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Contract Law

The given situation consists of contractual issues and Australia does not follow a separate codified contractual law, but principles that have been established by the common law system.[1] Improvements have been made on these basic principles by the courts of the country although the parts of it have been included in the Australian Consumer Law, 2010. In this particular essay, the researcher shall discuss in detail the contractual obligations between each of the parties and the remedies that can be claimed by them. Legal precedents shall be provided to support the conclusion of the researcher and relevant sections of statutes shall also be mentioned.

For a valid contract to exist between two parties, a few elements have been accepted as essential for the contract to be enforceable. These elements include:

A valid offer and acceptance which results in an agreement or a contract- In Smith v Hughes[2], the intention of both the parties to enter into contract jewel relations was proved in a court of law. The issue was stated to be that the contract was understood for different types of oats by the different parties, but the contract was held valid has the intention was intact. In another case of AGC (Advances Ltd) vs McWhirter[3], the requirement of any valid contract to have a legally valid offer and acceptance was discussed. In the mentioned case the plaintiff had put up his property for sale by way of an auction. The defendant had made the highest bid but was not accepted by the plaintiff as he thought that the defendant was not capable to pay the amount that had been bidden by him. A case for specific performance of contract was initiated by the defendant, but the court held that auction was not considered as a valid offer but was considered as an invitation to treat and the plaintiff had the option of accepting or refusing the invitation to treat. no valid contract had been entered into by the parties as there was no valid offer and acceptance.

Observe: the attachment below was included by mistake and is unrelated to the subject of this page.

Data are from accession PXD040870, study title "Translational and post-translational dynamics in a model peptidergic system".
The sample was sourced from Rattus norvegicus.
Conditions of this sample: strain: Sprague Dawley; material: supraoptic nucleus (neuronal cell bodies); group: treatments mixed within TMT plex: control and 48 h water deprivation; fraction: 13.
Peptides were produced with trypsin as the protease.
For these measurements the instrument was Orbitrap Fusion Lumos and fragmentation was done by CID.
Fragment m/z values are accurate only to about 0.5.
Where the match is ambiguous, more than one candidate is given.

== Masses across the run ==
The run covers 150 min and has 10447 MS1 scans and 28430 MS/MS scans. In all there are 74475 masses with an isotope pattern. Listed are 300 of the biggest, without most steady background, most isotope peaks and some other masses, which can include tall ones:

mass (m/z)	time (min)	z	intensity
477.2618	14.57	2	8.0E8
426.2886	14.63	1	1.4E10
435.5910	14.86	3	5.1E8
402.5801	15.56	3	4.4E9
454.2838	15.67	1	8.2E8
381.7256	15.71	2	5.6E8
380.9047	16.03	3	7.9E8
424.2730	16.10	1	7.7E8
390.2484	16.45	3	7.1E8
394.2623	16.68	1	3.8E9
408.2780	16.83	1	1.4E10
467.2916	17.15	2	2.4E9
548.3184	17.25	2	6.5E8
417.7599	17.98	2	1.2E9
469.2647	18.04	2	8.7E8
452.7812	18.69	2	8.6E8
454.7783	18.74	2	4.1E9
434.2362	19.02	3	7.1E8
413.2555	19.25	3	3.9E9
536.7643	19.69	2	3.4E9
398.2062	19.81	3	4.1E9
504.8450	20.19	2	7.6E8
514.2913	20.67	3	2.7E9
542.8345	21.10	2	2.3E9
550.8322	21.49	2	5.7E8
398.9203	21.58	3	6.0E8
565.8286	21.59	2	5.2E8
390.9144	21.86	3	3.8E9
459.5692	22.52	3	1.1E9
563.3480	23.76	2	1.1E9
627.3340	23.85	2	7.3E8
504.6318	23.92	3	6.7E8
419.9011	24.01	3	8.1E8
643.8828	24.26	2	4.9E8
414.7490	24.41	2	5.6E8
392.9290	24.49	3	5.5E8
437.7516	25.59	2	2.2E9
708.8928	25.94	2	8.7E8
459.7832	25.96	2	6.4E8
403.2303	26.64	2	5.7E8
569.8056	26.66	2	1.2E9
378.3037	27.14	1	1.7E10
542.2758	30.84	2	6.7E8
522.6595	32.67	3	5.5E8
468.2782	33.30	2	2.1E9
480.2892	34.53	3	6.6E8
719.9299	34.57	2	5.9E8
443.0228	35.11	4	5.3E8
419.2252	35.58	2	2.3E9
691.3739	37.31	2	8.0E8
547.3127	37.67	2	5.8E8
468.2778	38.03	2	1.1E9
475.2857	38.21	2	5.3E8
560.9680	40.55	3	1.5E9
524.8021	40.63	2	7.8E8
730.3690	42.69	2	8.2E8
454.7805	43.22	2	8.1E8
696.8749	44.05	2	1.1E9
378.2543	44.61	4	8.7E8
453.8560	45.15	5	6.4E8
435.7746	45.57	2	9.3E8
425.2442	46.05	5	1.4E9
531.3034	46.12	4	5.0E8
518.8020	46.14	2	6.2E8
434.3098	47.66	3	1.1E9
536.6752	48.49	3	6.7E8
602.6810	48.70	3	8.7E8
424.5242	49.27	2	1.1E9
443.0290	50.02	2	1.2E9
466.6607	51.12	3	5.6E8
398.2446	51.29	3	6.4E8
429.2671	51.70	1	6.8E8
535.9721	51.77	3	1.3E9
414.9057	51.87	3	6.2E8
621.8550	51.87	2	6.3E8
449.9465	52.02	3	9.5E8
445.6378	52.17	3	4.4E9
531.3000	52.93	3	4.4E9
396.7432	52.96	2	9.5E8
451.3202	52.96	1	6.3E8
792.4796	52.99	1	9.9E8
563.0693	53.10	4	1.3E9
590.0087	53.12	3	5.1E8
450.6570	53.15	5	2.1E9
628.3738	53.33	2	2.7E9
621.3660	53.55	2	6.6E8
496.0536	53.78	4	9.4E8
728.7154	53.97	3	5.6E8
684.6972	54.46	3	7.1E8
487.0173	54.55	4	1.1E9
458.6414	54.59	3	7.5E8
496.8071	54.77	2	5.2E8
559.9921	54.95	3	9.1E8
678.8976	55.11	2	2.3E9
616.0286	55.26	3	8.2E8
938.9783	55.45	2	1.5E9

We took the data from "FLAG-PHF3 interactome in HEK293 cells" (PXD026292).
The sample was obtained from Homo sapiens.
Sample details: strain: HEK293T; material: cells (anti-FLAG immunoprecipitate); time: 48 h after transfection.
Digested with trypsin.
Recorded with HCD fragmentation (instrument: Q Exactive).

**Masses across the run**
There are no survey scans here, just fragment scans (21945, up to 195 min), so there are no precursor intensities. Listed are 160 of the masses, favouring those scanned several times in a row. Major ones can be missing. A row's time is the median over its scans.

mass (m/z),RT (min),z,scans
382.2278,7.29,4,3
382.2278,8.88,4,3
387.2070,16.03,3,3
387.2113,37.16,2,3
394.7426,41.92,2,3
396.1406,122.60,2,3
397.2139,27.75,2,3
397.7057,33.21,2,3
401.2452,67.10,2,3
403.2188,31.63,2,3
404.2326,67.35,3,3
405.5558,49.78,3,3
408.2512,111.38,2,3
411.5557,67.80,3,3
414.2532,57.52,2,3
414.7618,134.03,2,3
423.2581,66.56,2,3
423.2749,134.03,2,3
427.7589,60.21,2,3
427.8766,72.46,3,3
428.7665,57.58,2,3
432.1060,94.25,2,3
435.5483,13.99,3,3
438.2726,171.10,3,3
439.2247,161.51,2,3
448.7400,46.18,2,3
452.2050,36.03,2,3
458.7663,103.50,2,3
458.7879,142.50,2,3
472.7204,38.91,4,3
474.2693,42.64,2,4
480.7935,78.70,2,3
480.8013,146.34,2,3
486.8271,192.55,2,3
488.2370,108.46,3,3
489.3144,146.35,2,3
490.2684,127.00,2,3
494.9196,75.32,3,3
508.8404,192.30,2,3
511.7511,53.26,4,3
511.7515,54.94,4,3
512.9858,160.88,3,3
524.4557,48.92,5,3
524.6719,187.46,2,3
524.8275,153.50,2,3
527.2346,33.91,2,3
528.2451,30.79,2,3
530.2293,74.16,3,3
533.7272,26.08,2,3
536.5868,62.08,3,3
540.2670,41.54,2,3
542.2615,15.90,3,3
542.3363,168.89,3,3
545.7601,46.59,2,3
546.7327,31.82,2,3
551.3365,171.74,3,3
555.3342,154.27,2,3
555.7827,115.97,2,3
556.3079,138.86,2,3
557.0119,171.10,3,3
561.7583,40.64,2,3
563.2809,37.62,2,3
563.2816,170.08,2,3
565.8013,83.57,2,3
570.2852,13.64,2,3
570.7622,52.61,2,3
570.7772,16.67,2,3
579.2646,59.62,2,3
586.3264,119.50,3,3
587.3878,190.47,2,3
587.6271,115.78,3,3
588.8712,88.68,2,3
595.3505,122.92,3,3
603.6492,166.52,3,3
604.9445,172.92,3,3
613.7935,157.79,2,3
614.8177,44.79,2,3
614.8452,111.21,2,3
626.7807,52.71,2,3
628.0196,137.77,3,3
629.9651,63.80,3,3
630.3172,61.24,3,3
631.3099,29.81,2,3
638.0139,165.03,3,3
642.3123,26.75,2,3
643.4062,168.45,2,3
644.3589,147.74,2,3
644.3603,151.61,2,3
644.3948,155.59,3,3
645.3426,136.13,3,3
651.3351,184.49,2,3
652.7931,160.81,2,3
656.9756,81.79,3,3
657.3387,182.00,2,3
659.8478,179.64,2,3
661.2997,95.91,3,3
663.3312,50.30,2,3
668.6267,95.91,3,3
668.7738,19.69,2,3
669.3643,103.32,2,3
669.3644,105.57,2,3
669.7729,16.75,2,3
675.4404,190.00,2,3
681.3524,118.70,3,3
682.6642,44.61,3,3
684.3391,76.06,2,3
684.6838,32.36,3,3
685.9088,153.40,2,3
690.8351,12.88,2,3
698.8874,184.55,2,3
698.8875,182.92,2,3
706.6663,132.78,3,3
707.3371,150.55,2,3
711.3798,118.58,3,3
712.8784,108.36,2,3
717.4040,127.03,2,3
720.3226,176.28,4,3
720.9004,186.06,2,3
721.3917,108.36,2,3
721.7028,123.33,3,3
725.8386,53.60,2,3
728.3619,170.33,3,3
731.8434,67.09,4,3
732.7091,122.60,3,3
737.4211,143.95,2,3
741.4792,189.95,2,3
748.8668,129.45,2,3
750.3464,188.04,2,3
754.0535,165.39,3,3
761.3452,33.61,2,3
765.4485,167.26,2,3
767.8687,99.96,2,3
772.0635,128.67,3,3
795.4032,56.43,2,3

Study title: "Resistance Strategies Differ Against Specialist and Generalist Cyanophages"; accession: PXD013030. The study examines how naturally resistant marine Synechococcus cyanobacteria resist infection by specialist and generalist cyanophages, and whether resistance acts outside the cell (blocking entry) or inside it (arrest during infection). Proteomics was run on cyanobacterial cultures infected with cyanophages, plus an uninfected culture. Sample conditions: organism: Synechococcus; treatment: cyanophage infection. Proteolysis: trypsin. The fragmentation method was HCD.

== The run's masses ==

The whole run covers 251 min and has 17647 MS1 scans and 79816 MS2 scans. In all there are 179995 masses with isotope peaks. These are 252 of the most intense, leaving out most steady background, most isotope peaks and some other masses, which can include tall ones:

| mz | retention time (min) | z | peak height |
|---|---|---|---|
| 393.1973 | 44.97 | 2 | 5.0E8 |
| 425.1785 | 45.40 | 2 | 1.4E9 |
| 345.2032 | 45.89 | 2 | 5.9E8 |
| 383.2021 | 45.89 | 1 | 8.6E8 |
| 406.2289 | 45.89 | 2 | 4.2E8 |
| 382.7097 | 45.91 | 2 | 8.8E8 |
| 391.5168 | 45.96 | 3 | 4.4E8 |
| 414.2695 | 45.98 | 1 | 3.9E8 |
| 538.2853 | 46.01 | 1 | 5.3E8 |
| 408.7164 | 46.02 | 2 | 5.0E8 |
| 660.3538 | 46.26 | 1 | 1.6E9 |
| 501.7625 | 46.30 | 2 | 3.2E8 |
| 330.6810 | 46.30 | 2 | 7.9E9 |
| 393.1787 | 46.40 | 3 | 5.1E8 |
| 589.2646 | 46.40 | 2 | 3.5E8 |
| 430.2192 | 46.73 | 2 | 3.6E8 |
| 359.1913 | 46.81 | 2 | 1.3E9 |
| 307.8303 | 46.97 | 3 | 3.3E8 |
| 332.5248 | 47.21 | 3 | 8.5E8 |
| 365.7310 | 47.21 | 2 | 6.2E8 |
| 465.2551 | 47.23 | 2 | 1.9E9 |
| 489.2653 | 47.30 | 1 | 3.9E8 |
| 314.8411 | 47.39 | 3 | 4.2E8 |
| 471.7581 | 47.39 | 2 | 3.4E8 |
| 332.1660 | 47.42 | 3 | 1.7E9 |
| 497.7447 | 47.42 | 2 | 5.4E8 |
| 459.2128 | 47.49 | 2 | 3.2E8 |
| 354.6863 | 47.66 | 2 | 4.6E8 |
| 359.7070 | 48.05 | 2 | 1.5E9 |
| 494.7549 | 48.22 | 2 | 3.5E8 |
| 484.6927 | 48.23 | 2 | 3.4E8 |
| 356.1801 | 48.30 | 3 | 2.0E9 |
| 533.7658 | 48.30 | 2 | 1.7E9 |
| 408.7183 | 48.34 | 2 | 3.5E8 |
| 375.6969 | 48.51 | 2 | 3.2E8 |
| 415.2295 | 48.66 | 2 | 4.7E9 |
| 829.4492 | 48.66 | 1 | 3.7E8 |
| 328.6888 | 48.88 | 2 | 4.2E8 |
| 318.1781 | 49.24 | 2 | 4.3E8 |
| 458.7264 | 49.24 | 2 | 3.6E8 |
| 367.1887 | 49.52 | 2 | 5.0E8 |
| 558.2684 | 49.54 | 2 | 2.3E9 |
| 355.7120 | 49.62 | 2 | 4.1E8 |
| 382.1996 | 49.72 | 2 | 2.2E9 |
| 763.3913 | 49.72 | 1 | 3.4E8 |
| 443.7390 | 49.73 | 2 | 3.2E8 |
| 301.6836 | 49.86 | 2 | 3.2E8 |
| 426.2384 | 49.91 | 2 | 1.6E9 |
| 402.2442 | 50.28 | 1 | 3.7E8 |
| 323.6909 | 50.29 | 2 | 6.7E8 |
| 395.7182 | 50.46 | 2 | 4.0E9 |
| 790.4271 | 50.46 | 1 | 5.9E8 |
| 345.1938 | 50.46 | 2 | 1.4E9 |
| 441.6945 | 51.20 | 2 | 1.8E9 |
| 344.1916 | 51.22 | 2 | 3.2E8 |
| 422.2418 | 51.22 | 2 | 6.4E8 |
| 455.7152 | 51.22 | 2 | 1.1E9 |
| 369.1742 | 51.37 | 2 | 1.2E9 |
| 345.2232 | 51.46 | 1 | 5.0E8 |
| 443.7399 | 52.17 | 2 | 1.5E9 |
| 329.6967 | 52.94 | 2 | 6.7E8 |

A valid contract has to have consideration or exchange of monetary value- In the case of Chappell & Co Ltd v Nestlé Co Ltd[4], it was held that the consideration agreed upon by both the parties may not be of economic value, in the current case, Nestle company was running on offer in which consumers court claim a music record by submitting 3 wrappers of one particular Nestle chocolate bar and a negligible amount of money. The court held that the consideration was valid as consideration for a contract did not have economic value (the wrappers of the chocolate bars with thrown away after they were submitted), but the element of consideration has to be present to make a contract valid and enforceable.

Both the parties must have an intention to enter into legal relations- Consideration may be taken to be evidence of the fact that the intent to enter into contractual relations was present from both sides. In the case of Air Great Lakes Pty Ltd vs KS Easter (Holdings) Pty Ltd[5], an airline was given up for sale and a contract was entered into to buy the two parties. Easter Holdings refused to perform the contract later on and Air Great Lakes brought a suit against Easter Holdings for payment of damages. It was claimed that Easter Holdings did not have any intention of entering into to legal relations with Air Great Lakes, and this intention was made clear before entering into the contract. The court found such implication to be true and held that the contract was not valued as both the parties did not have the intention to enter into legal relations with each other. this case made it extremely important that both the parties should take note of the intentions that are held by the other party.